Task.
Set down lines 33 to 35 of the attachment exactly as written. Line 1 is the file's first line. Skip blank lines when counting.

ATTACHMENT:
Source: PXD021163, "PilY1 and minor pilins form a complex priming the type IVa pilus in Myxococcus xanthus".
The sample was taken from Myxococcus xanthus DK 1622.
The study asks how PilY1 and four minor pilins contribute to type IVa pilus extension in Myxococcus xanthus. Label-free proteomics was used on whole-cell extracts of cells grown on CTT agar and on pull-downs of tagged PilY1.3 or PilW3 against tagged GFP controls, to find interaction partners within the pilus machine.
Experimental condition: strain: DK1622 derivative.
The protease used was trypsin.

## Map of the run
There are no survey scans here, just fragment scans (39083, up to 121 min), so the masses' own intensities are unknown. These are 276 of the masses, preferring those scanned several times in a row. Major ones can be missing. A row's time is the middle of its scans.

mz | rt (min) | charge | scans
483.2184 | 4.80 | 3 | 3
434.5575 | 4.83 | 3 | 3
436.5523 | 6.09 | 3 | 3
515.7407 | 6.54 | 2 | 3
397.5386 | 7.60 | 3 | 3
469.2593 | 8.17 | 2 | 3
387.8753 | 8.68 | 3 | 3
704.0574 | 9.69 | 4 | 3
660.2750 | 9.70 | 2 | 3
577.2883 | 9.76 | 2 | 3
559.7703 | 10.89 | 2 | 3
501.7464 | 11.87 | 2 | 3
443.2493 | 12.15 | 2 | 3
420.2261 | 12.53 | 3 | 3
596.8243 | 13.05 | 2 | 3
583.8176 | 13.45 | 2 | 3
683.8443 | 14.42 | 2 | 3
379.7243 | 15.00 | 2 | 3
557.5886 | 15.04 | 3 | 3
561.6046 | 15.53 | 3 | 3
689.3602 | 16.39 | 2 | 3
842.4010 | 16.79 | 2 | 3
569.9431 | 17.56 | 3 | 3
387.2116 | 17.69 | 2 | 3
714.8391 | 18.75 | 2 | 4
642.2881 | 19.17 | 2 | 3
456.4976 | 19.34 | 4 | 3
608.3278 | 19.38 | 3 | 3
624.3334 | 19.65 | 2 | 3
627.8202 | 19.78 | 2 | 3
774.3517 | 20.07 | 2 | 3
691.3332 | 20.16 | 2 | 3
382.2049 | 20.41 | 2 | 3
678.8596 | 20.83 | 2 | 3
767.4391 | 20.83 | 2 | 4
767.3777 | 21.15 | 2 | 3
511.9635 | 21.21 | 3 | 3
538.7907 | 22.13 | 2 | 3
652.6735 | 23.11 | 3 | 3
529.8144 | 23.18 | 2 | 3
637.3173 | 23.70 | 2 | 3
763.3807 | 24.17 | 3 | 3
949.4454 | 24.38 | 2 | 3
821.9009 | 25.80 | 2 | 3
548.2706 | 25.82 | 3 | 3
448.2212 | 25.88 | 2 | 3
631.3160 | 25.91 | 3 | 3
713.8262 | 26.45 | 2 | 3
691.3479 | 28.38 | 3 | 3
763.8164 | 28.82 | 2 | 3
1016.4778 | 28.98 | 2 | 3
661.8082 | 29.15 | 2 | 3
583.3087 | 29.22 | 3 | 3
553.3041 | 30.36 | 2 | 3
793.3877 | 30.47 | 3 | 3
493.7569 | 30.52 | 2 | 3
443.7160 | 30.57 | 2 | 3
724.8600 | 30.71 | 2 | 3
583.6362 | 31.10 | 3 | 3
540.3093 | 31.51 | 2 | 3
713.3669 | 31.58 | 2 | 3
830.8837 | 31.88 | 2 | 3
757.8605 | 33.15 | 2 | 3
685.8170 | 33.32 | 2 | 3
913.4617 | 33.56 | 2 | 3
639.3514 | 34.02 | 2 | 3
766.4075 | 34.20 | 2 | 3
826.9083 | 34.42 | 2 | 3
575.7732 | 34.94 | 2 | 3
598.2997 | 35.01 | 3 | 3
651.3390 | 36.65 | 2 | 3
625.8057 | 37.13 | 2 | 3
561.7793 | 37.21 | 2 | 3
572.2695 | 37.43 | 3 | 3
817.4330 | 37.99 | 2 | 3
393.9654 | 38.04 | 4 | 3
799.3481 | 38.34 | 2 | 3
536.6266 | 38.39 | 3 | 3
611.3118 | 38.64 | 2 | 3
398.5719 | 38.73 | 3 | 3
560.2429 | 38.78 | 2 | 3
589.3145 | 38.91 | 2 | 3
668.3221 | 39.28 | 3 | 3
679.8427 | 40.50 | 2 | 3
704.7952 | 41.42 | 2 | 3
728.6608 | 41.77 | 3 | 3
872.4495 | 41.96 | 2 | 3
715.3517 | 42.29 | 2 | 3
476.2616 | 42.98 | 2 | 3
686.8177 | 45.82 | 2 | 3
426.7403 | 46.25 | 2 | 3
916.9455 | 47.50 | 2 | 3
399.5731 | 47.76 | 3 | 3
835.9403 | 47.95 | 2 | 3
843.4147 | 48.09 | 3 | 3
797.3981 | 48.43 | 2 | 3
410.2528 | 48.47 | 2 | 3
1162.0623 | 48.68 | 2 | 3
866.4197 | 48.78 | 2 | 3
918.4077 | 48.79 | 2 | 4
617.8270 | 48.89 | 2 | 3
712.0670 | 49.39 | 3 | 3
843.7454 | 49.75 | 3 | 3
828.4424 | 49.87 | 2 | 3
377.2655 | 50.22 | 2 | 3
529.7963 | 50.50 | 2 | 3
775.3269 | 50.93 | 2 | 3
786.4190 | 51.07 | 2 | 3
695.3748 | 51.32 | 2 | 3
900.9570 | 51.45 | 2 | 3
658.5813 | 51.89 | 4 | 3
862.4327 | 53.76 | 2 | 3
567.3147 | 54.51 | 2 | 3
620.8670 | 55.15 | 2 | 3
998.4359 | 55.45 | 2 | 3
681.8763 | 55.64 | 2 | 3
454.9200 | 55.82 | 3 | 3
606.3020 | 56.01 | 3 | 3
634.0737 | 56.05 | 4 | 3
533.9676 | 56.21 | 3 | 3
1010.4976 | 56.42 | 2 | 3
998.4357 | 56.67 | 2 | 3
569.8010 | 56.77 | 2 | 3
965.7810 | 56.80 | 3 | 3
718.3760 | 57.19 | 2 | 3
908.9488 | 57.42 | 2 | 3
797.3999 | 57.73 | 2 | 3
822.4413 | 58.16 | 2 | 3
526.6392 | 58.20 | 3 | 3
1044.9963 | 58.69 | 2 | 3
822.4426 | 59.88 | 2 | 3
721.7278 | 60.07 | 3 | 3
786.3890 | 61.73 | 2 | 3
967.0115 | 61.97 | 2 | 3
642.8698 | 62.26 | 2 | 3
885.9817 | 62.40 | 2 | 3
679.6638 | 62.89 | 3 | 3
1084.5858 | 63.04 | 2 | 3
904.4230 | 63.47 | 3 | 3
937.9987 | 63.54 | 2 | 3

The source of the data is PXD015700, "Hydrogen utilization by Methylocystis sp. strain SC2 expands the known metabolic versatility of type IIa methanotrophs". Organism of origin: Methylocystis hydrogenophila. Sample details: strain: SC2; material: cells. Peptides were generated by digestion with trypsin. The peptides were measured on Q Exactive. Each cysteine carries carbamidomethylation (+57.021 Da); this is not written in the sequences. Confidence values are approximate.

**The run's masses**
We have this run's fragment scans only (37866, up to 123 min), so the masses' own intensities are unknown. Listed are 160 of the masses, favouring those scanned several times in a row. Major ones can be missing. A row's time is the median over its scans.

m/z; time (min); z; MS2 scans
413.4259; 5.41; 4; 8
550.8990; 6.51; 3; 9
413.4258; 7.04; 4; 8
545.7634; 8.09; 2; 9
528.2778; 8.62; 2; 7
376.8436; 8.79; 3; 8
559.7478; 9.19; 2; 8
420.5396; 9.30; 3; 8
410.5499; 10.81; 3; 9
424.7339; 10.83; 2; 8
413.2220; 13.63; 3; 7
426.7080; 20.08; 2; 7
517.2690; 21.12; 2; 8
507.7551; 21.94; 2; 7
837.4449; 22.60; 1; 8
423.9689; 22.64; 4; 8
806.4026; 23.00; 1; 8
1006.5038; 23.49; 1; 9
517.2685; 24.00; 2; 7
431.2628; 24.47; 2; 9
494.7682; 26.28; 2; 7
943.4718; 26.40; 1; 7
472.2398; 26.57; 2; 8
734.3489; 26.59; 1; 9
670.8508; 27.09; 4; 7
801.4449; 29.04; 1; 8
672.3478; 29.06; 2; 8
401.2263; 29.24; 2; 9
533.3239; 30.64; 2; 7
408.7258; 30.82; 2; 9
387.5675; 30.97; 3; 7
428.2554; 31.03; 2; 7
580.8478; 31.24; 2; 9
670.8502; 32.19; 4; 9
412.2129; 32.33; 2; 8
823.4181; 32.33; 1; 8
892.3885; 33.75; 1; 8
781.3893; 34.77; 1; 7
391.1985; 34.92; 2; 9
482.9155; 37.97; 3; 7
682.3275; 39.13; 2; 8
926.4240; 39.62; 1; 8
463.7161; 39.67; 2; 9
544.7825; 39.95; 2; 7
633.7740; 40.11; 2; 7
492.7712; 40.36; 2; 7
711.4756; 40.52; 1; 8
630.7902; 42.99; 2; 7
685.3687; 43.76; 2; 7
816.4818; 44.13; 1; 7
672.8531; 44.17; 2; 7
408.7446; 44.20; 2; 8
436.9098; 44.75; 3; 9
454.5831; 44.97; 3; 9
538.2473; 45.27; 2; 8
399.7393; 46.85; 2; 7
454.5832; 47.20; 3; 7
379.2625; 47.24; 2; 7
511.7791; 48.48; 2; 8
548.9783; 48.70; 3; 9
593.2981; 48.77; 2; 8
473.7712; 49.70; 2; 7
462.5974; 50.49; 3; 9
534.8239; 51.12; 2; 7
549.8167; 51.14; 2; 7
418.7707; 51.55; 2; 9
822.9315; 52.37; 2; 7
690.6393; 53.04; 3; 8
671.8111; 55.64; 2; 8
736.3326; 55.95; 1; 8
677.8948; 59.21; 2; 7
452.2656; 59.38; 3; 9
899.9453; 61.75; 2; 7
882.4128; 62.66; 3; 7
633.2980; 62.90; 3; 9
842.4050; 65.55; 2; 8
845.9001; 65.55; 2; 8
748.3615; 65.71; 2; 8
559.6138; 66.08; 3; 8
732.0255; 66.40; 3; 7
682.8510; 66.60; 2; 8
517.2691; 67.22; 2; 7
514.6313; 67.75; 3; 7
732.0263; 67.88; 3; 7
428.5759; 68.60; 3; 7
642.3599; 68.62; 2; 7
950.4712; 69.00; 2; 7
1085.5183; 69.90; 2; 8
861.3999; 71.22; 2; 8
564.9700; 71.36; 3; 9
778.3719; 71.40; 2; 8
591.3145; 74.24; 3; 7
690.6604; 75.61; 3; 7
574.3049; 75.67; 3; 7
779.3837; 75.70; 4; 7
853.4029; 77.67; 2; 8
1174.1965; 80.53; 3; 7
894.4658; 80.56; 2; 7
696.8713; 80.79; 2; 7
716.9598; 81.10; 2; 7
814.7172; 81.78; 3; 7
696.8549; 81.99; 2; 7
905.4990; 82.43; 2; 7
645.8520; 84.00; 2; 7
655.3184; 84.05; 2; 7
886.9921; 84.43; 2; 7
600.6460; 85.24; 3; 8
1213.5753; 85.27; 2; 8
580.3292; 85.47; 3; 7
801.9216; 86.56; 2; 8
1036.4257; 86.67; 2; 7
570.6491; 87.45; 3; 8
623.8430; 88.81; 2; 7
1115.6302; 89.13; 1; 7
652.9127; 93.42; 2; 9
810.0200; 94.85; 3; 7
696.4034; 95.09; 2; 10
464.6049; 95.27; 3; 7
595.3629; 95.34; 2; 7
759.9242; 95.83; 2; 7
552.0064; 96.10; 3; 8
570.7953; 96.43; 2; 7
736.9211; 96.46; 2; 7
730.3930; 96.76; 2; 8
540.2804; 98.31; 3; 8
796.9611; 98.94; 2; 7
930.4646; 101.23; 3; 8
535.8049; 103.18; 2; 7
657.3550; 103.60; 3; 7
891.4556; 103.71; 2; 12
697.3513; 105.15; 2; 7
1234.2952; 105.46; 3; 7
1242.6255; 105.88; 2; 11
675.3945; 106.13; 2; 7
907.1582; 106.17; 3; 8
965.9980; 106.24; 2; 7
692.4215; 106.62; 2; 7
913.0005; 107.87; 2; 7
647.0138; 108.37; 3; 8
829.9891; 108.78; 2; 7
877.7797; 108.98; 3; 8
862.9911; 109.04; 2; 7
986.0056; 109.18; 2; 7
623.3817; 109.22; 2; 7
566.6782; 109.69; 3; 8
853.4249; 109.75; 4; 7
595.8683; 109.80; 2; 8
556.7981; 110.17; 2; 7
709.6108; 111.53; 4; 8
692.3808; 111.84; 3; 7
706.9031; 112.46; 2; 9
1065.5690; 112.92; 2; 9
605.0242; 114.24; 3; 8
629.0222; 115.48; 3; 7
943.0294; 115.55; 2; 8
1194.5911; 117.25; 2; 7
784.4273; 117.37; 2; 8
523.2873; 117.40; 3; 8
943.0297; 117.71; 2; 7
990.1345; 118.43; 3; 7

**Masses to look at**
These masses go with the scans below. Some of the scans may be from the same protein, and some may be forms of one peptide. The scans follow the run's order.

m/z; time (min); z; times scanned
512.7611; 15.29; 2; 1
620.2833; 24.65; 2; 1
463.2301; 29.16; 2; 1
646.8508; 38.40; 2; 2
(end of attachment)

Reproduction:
714.8391 | 18.75 | 2 | 4
642.2881 | 19.17 | 2 | 3
456.4976 | 19.34 | 4 | 3